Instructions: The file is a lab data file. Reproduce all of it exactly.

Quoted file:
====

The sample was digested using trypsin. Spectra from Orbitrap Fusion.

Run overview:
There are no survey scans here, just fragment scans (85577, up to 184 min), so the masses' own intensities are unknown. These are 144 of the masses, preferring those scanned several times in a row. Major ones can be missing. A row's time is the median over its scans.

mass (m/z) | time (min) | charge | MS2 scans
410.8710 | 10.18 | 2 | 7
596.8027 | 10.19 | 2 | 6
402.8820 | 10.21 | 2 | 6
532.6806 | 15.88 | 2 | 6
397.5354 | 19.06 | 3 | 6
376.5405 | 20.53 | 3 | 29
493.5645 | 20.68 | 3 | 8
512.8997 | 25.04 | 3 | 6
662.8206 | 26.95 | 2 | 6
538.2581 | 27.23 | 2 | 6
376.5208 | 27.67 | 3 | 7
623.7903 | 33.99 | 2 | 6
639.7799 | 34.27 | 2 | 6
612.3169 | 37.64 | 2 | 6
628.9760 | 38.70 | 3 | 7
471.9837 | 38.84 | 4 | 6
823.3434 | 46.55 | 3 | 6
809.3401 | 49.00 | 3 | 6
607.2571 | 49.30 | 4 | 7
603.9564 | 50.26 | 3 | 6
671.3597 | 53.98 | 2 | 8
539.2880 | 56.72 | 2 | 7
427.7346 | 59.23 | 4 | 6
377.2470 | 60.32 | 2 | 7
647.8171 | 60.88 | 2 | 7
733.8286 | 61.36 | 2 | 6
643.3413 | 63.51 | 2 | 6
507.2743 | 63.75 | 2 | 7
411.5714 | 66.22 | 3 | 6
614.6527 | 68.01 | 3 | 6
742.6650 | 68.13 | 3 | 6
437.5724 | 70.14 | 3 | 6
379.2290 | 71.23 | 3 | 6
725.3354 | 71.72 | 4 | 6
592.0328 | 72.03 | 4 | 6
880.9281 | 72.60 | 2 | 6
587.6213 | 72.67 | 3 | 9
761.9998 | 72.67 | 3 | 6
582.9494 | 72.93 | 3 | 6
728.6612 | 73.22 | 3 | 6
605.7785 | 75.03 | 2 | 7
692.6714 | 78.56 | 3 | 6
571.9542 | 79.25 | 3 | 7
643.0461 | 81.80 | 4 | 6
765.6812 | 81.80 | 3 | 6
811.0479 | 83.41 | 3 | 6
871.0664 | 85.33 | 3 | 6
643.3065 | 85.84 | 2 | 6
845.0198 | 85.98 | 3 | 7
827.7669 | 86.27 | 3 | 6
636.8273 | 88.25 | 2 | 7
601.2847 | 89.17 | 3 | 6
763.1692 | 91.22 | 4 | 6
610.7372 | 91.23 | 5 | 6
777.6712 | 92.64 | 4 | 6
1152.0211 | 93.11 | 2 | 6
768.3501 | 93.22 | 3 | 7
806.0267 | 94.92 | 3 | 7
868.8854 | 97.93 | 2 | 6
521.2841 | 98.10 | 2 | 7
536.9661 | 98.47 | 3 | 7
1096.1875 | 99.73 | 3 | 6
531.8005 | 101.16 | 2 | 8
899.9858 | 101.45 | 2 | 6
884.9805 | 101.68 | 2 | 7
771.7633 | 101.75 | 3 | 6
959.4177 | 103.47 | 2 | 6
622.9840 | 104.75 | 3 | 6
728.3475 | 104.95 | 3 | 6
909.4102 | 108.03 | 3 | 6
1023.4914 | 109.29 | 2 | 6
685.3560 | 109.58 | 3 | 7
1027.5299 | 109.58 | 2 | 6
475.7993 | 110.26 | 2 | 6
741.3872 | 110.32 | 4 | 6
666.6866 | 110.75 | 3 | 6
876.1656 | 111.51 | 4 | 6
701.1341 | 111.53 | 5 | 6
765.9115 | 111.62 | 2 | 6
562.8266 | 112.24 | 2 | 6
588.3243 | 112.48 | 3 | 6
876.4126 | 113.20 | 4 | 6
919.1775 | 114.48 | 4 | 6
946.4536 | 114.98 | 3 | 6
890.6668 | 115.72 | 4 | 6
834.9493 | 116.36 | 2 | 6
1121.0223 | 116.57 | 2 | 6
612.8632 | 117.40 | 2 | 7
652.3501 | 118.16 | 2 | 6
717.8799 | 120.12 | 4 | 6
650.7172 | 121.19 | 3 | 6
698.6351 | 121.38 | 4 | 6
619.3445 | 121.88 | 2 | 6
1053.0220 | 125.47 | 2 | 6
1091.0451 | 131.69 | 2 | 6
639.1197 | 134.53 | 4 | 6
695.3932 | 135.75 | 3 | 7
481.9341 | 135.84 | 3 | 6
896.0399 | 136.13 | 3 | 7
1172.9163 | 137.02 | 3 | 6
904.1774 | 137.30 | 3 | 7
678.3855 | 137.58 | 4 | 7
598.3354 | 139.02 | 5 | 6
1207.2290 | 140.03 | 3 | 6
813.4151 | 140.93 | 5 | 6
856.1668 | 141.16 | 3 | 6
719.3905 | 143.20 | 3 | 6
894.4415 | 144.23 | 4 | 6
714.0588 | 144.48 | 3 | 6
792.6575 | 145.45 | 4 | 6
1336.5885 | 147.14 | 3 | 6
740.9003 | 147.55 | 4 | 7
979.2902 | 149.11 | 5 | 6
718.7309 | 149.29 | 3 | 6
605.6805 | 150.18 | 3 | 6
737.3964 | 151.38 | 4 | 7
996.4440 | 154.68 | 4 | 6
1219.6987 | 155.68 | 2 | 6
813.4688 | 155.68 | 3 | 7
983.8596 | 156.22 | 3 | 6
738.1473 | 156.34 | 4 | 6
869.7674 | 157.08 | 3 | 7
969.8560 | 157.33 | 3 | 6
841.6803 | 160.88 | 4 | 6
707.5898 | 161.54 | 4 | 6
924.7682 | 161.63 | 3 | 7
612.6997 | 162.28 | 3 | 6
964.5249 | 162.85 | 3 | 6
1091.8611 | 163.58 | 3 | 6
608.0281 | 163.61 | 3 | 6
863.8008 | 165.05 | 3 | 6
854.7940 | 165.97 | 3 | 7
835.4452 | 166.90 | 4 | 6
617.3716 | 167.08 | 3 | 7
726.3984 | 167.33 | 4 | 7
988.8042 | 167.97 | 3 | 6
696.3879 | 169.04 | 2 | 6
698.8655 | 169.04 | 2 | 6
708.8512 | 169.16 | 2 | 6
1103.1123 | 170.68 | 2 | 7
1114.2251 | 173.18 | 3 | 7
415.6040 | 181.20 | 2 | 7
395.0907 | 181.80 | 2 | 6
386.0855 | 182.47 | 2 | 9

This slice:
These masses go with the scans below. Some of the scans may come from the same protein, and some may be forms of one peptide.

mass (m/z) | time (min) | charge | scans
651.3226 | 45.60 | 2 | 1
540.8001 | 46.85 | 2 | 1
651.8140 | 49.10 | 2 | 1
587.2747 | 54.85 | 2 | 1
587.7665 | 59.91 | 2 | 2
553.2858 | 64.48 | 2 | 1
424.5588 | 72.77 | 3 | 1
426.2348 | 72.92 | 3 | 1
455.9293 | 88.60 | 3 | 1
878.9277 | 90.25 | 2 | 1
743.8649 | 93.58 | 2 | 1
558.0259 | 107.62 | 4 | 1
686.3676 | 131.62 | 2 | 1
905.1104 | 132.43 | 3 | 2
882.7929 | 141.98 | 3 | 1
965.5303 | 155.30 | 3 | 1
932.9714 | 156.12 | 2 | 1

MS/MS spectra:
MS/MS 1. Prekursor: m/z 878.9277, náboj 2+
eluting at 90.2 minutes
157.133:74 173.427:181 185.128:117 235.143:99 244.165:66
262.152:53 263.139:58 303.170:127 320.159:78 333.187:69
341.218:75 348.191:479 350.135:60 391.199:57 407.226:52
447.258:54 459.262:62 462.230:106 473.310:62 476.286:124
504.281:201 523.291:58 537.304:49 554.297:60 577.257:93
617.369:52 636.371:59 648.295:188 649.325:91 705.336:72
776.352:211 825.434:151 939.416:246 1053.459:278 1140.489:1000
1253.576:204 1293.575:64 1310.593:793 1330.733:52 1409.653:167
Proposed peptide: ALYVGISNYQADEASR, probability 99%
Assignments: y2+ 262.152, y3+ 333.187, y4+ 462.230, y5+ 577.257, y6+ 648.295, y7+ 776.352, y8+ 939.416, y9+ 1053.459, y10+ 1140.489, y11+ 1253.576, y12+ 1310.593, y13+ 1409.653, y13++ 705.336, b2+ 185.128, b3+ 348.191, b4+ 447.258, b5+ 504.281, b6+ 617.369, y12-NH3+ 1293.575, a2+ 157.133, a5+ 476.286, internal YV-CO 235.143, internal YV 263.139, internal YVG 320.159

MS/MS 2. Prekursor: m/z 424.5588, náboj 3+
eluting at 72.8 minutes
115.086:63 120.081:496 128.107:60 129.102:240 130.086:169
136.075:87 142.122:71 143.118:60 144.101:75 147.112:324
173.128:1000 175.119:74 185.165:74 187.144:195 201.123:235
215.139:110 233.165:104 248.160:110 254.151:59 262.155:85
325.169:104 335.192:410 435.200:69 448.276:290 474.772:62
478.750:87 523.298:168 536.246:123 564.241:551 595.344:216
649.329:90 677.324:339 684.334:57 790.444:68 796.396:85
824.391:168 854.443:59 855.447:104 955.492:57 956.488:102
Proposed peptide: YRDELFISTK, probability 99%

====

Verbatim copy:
The sample was digested using trypsin. Spectra from Orbitrap Fusion.

Run overview:
There are no survey scans here, just fragment scans (85577, up to 184 min), so the masses' own intensities are unknown. These are 144 of the masses, preferring those scanned several times in a row. Major ones can be missing. A row's time is the median over its scans.

mass (m/z) | time (min) | charge | MS2 scans
410.8710 | 10.18 | 2 | 7
596.8027 | 10.19 | 2 | 6
402.8820 | 10.21 | 2 | 6
532.6806 | 15.88 | 2 | 6
397.5354 | 19.06 | 3 | 6
376.5405 | 20.53 | 3 | 29
493.5645 | 20.68 | 3 | 8
512.8997 | 25.04 | 3 | 6
662.8206 | 26.95 | 2 | 6
538.2581 | 27.23 | 2 | 6
376.5208 | 27.67 | 3 | 7
623.7903 | 33.99 | 2 | 6
639.7799 | 34.27 | 2 | 6
612.3169 | 37.64 | 2 | 6
628.9760 | 38.70 | 3 | 7
471.9837 | 38.84 | 4 | 6
823.3434 | 46.55 | 3 | 6
809.3401 | 49.00 | 3 | 6
607.2571 | 49.30 | 4 | 7
603.9564 | 50.26 | 3 | 6
671.3597 | 53.98 | 2 | 8
539.2880 | 56.72 | 2 | 7
427.7346 | 59.23 | 4 | 6
377.2470 | 60.32 | 2 | 7
647.8171 | 60.88 | 2 | 7
733.8286 | 61.36 | 2 | 6
643.3413 | 63.51 | 2 | 6
507.2743 | 63.75 | 2 | 7
411.5714 | 66.22 | 3 | 6
614.6527 | 68.01 | 3 | 6
742.6650 | 68.13 | 3 | 6
437.5724 | 70.14 | 3 | 6
379.2290 | 71.23 | 3 | 6
725.3354 | 71.72 | 4 | 6
592.0328 | 72.03 | 4 | 6
880.9281 | 72.60 | 2 | 6
587.6213 | 72.67 | 3 | 9
761.9998 | 72.67 | 3 | 6
582.9494 | 72.93 | 3 | 6
728.6612 | 73.22 | 3 | 6
605.7785 | 75.03 | 2 | 7
692.6714 | 78.56 | 3 | 6
571.9542 | 79.25 | 3 | 7
643.0461 | 81.80 | 4 | 6
765.6812 | 81.80 | 3 | 6
811.0479 | 83.41 | 3 | 6
871.0664 | 85.33 | 3 | 6
643.3065 | 85.84 | 2 | 6
845.0198 | 85.98 | 3 | 7
827.7669 | 86.27 | 3 | 6
636.8273 | 88.25 | 2 | 7
601.2847 | 89.17 | 3 | 6
763.1692 | 91.22 | 4 | 6
610.7372 | 91.23 | 5 | 6
777.6712 | 92.64 | 4 | 6
1152.0211 | 93.11 | 2 | 6
768.3501 | 93.22 | 3 | 7
806.0267 | 94.92 | 3 | 7
868.8854 | 97.93 | 2 | 6
521.2841 | 98.10 | 2 | 7
536.9661 | 98.47 | 3 | 7
1096.1875 | 99.73 | 3 | 6
531.8005 | 101.16 | 2 | 8
899.9858 | 101.45 | 2 | 6
884.9805 | 101.68 | 2 | 7
771.7633 | 101.75 | 3 | 6
959.4177 | 103.47 | 2 | 6
622.9840 | 104.75 | 3 | 6
728.3475 | 104.95 | 3 | 6
909.4102 | 108.03 | 3 | 6
1023.4914 | 109.29 | 2 | 6
685.3560 | 109.58 | 3 | 7
1027.5299 | 109.58 | 2 | 6
475.7993 | 110.26 | 2 | 6
741.3872 | 110.32 | 4 | 6
666.6866 | 110.75 | 3 | 6
876.1656 | 111.51 | 4 | 6
701.1341 | 111.53 | 5 | 6
765.9115 | 111.62 | 2 | 6
562.8266 | 112.24 | 2 | 6
588.3243 | 112.48 | 3 | 6
876.4126 | 113.20 | 4 | 6
919.1775 | 114.48 | 4 | 6
946.4536 | 114.98 | 3 | 6
890.6668 | 115.72 | 4 | 6
834.9493 | 116.36 | 2 | 6
1121.0223 | 116.57 | 2 | 6
612.8632 | 117.40 | 2 | 7
652.3501 | 118.16 | 2 | 6
717.8799 | 120.12 | 4 | 6
650.7172 | 121.19 | 3 | 6
698.6351 | 121.38 | 4 | 6
619.3445 | 121.88 | 2 | 6
1053.0220 | 125.47 | 2 | 6
1091.0451 | 131.69 | 2 | 6
639.1197 | 134.53 | 4 | 6
695.3932 | 135.75 | 3 | 7
481.9341 | 135.84 | 3 | 6
896.0399 | 136.13 | 3 | 7
1172.9163 | 137.02 | 3 | 6
904.1774 | 137.30 | 3 | 7
678.3855 | 137.58 | 4 | 7
598.3354 | 139.02 | 5 | 6
1207.2290 | 140.03 | 3 | 6
813.4151 | 140.93 | 5 | 6
856.1668 | 141.16 | 3 | 6
719.3905 | 143.20 | 3 | 6
894.4415 | 144.23 | 4 | 6
714.0588 | 144.48 | 3 | 6
792.6575 | 145.45 | 4 | 6
1336.5885 | 147.14 | 3 | 6
740.9003 | 147.55 | 4 | 7
979.2902 | 149.11 | 5 | 6
718.7309 | 149.29 | 3 | 6
605.6805 | 150.18 | 3 | 6
737.3964 | 151.38 | 4 | 7
996.4440 | 154.68 | 4 | 6
1219.6987 | 155.68 | 2 | 6
813.4688 | 155.68 | 3 | 7
983.8596 | 156.22 | 3 | 6
738.1473 | 156.34 | 4 | 6
869.7674 | 157.08 | 3 | 7
969.8560 | 157.33 | 3 | 6
841.6803 | 160.88 | 4 | 6
707.5898 | 161.54 | 4 | 6
924.7682 | 161.63 | 3 | 7
612.6997 | 162.28 | 3 | 6
964.5249 | 162.85 | 3 | 6
1091.8611 | 163.58 | 3 | 6
608.0281 | 163.61 | 3 | 6
863.8008 | 165.05 | 3 | 6
854.7940 | 165.97 | 3 | 7
835.4452 | 166.90 | 4 | 6
617.3716 | 167.08 | 3 | 7
726.3984 | 167.33 | 4 | 7
988.8042 | 167.97 | 3 | 6
696.3879 | 169.04 | 2 | 6
698.8655 | 169.04 | 2 | 6
708.8512 | 169.16 | 2 | 6
1103.1123 | 170.68 | 2 | 7
1114.2251 | 173.18 | 3 | 7
415.6040 | 181.20 | 2 | 7
395.0907 | 181.80 | 2 | 6
386.0855 | 182.47 | 2 | 9

This slice:
These masses go with the scans below. Some of the scans may come from the same protein, and some may be forms of one peptide.

mass (m/z) | time (min) | charge | scans
651.3226 | 45.60 | 2 | 1
540.8001 | 46.85 | 2 | 1
651.8140 | 49.10 | 2 | 1
587.2747 | 54.85 | 2 | 1
587.7665 | 59.91 | 2 | 2
553.2858 | 64.48 | 2 | 1
424.5588 | 72.77 | 3 | 1
426.2348 | 72.92 | 3 | 1
455.9293 | 88.60 | 3 | 1
878.9277 | 90.25 | 2 | 1
743.8649 | 93.58 | 2 | 1
558.0259 | 107.62 | 4 | 1
686.3676 | 131.62 | 2 | 1
905.1104 | 132.43 | 3 | 2
882.7929 | 141.98 | 3 | 1
965.5303 | 155.30 | 3 | 1
932.9714 | 156.12 | 2 | 1

MS/MS spectra:
MS/MS 1. Prekursor: m/z 878.9277, náboj 2+
eluting at 90.2 minutes
157.133:74 173.427:181 185.128:117 235.143:99 244.165:66
262.152:53 263.139:58 303.170:127 320.159:78 333.187:69
341.218:75 348.191:479 350.135:60 391.199:57 407.226:52
447.258:54 459.262:62 462.230:106 473.310:62 476.286:124
504.281:201 523.291:58 537.304:49 554.297:60 577.257:93
617.369:52 636.371:59 648.295:188 649.325:91 705.336:72
776.352:211 825.434:151 939.416:246 1053.459:278 1140.489:1000
1253.576:204 1293.575:64 1310.593:793 1330.733:52 1409.653:167
Proposed peptide: ALYVGISNYQADEASR, probability 99%
Assignments: y2+ 262.152, y3+ 333.187, y4+ 462.230, y5+ 577.257, y6+ 648.295, y7+ 776.352, y8+ 939.416, y9+ 1053.459, y10+ 1140.489, y11+ 1253.576, y12+ 1310.593, y13+ 1409.653, y13++ 705.336, b2+ 185.128, b3+ 348.191, b4+ 447.258, b5+ 504.281, b6+ 617.369, y12-NH3+ 1293.575, a2+ 157.133, a5+ 476.286, internal YV-CO 235.143, internal YV 263.139, internal YVG 320.159

MS/MS 2. Prekursor: m/z 424.5588, náboj 3+
eluting at 72.8 minutes
115.086:63 120.081:496 128.107:60 129.102:240 130.086:169
136.075:87 142.122:71 143.118:60 144.101:75 147.112:324
173.128:1000 175.119:74 185.165:74 187.144:195 201.123:235
215.139:110 233.165:104 248.160:110 254.151:59 262.155:85
325.169:104 335.192:410 435.200:69 448.276:290 474.772:62
478.750:87 523.298:168 536.246:123 564.241:551 595.344:216
649.329:90 677.324:339 684.334:57 790.444:68 796.396:85
824.391:168 854.443:59 855.447:104 955.492:57 956.488:102
Proposed peptide: YRDELFISTK, probability 99%